As per custom, the 2017 Sports Emmy Awards attracted the A-listers in sports broadcasting industry.
Alex Rodriguez, who now does occasional work for Fox Sports, was a presenter this year. He will continue to work on select baseball telecasts but one gets the feeling that he wants to emulate Michael Strahan’s career which has a big non-sports component.
A good example of that was A-Rod’s surprise appearance as a co-host on a recent episode of ABC’s “The View.” “My mom and my sister love that show. It’s not everyday that they ask ugly guys like me from the sports world to come on,” he said with self-deprecating humor. “I had a great time but I have to admit that I got nervous and tried to stay clear of all political discussions!” he added with a smile.
Brent Musburger, who retired from broadcasting earlier in the year , received the Lifetime Achievement Emmy. It’s safe to say that Musburger and his colleagues at the time, Phyllis George, Irv Cross, and Jimmy “The Greek” Snyder put NFL studio shows on the map when they were the “NFL Today” team on CBS.
“People ask me about that show everyday. The key to our success was Phyllis George who was a recent Miss America. She brought a huge female following to the show and she could handle herself with the guys,” Musburger told me.
Astoria native Bob Costas collected yet another Emmy for best studio host and joked to the audience at Frederick Rose Hall that the next time he gets one will be the Lifetime Achievement Award.
Bob is a fan of “Brockmire,” the IFC adult televison show about a fictional baseball radio announcer that was created by and stars Forest Hills’ own Hank Azaria. Hank got Fox Sports top voice, Joe Buck, to appear in a couple of episodes this season. “I have a feeling that I will be in at least one episode in the second season,” Costas said smiling.
NBC hockey voice Mike “Doc” Emrick won the Emmy for best play-by-play broadcaster for the third straight year. When asked about the possibility of an Edmonton Oilers-Ottawa Senators Stanley Cup, Emrick waxed poetic about the 2006 meeting of two-small market teams, the Carolina Hurricanes and the Edmonton Oilers. “It was a wonderful Stanley Cup Final,” he said.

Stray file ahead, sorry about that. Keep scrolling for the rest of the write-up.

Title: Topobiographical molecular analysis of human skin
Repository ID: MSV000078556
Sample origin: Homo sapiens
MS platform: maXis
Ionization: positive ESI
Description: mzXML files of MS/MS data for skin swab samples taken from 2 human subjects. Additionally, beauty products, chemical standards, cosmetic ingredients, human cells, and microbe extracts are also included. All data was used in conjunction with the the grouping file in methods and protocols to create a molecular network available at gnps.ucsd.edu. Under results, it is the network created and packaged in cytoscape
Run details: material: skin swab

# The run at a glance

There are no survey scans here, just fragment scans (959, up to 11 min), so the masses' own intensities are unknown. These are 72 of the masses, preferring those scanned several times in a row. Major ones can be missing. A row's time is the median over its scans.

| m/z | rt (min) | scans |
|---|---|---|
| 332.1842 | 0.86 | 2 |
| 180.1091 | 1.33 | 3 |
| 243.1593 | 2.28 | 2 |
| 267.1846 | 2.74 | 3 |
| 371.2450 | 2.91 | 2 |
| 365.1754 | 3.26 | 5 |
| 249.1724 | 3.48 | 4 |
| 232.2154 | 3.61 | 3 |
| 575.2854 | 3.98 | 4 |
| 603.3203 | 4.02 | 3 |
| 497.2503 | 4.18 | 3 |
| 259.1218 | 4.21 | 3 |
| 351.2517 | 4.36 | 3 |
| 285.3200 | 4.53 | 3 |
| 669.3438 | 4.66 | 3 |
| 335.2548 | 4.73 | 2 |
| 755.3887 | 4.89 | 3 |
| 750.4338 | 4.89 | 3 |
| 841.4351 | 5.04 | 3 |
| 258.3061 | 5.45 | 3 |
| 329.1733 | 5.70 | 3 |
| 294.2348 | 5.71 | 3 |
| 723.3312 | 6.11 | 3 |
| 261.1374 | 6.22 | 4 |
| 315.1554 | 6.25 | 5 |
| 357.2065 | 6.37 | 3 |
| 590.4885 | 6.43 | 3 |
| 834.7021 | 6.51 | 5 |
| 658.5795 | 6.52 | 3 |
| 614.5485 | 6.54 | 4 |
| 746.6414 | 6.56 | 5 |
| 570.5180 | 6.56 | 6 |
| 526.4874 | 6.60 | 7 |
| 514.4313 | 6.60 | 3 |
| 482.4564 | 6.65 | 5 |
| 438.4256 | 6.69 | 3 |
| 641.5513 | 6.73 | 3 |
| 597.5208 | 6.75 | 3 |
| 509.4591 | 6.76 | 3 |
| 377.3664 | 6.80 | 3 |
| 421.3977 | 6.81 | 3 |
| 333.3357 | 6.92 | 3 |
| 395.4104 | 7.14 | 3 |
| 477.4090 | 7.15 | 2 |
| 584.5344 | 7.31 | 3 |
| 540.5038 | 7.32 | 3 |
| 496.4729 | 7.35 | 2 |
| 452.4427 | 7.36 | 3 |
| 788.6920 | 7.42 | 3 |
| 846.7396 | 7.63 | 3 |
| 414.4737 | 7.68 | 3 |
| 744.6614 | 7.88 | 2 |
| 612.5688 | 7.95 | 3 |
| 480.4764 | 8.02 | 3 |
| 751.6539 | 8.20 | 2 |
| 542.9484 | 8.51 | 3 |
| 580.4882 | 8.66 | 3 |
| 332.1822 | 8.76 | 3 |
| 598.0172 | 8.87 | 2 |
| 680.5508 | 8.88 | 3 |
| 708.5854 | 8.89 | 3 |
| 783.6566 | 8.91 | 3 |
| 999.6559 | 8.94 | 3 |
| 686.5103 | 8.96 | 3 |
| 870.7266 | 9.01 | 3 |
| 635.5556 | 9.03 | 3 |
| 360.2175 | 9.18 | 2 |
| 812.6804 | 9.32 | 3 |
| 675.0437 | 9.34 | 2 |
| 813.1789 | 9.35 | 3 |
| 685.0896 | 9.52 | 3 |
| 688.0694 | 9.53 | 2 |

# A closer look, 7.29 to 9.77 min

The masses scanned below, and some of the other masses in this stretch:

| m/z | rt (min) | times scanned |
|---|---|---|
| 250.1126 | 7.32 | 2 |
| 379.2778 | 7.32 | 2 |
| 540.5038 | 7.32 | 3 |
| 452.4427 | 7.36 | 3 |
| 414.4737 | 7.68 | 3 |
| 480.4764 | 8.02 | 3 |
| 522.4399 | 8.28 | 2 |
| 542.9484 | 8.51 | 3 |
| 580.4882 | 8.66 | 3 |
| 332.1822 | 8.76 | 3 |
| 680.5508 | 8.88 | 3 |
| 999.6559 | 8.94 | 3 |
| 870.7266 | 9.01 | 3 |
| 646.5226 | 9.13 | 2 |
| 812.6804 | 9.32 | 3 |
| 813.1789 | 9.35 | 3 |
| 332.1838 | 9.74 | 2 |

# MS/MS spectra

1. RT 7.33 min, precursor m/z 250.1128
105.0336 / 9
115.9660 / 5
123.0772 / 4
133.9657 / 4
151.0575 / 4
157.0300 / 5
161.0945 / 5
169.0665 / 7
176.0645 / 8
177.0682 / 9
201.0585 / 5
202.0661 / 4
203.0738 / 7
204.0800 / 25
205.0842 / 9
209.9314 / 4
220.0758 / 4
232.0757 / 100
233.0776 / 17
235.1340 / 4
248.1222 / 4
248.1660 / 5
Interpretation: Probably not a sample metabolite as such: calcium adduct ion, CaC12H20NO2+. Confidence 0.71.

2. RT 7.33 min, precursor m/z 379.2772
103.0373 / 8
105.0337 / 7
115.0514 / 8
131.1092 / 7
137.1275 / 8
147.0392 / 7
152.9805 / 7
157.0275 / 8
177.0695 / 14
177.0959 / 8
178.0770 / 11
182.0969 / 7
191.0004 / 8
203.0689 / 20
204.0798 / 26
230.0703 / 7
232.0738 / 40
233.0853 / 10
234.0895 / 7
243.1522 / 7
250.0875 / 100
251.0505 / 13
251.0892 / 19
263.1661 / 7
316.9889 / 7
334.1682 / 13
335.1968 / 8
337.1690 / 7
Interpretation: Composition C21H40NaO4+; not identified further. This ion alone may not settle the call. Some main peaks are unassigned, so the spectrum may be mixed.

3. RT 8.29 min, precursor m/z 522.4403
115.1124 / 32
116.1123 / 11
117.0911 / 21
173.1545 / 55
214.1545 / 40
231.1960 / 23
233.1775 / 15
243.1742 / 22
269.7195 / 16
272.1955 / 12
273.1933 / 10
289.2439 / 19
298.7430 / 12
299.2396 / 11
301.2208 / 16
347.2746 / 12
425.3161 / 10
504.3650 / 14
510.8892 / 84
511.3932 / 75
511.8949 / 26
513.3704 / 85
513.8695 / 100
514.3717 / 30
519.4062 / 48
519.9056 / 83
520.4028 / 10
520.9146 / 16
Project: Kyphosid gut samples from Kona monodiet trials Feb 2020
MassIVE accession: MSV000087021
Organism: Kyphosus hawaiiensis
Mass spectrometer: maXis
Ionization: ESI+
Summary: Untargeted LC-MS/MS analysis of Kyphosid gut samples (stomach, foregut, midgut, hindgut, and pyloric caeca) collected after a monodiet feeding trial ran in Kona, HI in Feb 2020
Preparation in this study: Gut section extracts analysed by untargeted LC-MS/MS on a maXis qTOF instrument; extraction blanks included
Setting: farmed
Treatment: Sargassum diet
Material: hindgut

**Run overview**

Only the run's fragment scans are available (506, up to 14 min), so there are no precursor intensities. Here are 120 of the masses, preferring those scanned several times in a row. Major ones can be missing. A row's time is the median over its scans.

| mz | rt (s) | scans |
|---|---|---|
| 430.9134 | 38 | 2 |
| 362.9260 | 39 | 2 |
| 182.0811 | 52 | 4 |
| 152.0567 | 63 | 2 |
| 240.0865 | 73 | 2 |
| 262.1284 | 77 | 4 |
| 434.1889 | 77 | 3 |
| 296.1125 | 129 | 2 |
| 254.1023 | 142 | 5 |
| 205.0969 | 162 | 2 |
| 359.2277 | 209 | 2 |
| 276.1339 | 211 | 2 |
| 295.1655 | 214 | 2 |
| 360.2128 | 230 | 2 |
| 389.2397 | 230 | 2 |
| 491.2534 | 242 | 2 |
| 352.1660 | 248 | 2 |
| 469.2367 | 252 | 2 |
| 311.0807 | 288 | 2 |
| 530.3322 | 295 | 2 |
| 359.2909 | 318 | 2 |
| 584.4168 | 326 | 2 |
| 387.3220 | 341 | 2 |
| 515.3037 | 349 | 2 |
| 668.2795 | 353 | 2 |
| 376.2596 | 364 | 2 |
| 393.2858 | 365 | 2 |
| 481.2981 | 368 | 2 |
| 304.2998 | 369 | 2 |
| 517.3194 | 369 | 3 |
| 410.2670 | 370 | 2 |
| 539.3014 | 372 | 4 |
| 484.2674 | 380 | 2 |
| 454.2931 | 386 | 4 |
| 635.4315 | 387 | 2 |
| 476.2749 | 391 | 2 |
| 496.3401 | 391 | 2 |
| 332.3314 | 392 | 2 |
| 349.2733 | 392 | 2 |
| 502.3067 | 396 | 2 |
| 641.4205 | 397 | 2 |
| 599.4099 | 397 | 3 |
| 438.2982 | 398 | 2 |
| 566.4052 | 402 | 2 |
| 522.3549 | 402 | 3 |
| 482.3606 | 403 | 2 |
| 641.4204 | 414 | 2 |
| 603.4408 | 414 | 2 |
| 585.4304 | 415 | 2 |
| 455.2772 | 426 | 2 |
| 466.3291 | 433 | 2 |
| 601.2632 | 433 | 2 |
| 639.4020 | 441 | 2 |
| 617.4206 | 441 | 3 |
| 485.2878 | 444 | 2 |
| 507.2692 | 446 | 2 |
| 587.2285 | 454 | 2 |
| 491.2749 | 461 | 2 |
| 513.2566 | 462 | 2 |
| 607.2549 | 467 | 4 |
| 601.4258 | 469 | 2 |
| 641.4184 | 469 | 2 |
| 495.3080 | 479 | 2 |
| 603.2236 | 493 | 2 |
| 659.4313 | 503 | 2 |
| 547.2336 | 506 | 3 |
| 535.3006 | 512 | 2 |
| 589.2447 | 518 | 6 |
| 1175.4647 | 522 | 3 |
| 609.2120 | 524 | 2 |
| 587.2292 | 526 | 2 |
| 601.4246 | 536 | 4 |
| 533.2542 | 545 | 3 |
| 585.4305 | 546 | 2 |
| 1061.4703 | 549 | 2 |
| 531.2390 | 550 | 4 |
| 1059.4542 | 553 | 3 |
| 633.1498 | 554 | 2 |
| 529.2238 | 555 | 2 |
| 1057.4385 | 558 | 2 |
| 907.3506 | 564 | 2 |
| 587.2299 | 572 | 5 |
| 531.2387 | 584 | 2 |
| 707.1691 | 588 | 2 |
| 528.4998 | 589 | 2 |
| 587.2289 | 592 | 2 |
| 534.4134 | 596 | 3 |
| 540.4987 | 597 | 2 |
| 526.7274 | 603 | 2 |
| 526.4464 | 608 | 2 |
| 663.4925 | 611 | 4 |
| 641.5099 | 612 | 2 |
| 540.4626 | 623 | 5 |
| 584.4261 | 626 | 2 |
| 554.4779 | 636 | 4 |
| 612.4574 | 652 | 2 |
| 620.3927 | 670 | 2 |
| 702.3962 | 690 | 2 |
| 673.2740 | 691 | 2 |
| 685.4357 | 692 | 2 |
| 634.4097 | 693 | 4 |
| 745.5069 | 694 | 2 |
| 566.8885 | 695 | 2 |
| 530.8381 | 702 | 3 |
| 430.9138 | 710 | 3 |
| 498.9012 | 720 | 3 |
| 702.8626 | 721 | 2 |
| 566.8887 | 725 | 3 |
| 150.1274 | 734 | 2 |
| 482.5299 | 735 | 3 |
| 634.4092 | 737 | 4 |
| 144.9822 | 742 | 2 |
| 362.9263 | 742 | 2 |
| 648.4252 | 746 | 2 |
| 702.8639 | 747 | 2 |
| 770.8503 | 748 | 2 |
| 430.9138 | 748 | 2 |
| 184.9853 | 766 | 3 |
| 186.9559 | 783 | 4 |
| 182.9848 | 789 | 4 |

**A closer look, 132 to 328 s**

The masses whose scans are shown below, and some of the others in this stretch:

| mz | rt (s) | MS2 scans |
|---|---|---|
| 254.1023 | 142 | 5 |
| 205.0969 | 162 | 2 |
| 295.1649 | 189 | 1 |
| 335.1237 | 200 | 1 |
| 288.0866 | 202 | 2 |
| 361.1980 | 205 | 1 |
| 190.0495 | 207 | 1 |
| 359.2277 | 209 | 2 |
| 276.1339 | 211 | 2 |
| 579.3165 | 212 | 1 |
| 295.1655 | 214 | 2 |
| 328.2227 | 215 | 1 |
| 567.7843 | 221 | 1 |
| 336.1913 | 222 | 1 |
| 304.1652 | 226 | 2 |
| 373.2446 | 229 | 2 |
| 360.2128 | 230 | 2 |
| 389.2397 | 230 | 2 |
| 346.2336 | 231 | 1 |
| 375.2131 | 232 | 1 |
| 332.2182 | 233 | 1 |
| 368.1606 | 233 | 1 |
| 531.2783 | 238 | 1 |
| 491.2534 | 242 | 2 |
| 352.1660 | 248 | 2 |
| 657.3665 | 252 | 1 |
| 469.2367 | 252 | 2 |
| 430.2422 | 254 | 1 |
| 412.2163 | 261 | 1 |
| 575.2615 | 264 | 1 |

What he didn’t say was that a test pattern would have drawn higher TV ratings.
At the time that Emrick was getting his Emmy at the Frederick P. Rose Hall, the Rangers were down 2-0 to the Ottawa Senators at the Garden and were facing likely playoff elimination. I joked with Emrick that NBC Sports CEO Mark Lazarus was probably on the ledge of the roof of the Time Warner Center. Doc was clearly uncomfortable discussing the business side of sports broadcasting but he did crack a smile.
Many sports TV network executives make themselves available in an informal way at the Emmys.
An ESPN official privately admitted to me that the company wanted to wait until after its Upfront presentation to advertisers in mid-May before it laid off 100 air personalities but the problem was that leaks were springing up and its employees were on edge.
CBS replaced Bart Scott with Nate Burleson on its “NFL Today” show but company executives told me that they like Scott and want to find a way to retain his services. A return for Scott to the underrated “That Other Pregame Show” on the CBS Sports Network is a possibility.
Former PGA Tour star and humorist David Feherty was a presenter at the Emmys. David is the host of “Feherty” and the irrepressible Irishman hosts a talk show, “Feherty,” which airs Monday nights at 9 PM and is the highest rated show on that Comcast cable network.
Feherty is famous for being an iconoclast when it comes to his sport. He told me that it would be a good thing for golf if the crowd could make noise at an event the way that fans of team sports routinely do at games.
The Mets were decimated by injuries in 2016 but last season is starting to look like the good old days seeing how the first seven weeks of the 2017 season have gone. Jeurys Familia, the team’s most important relief pitcher, was diagnosed with a blood clot in his shoulder and underwent surgery last week. There is a possibility that he will return late this season.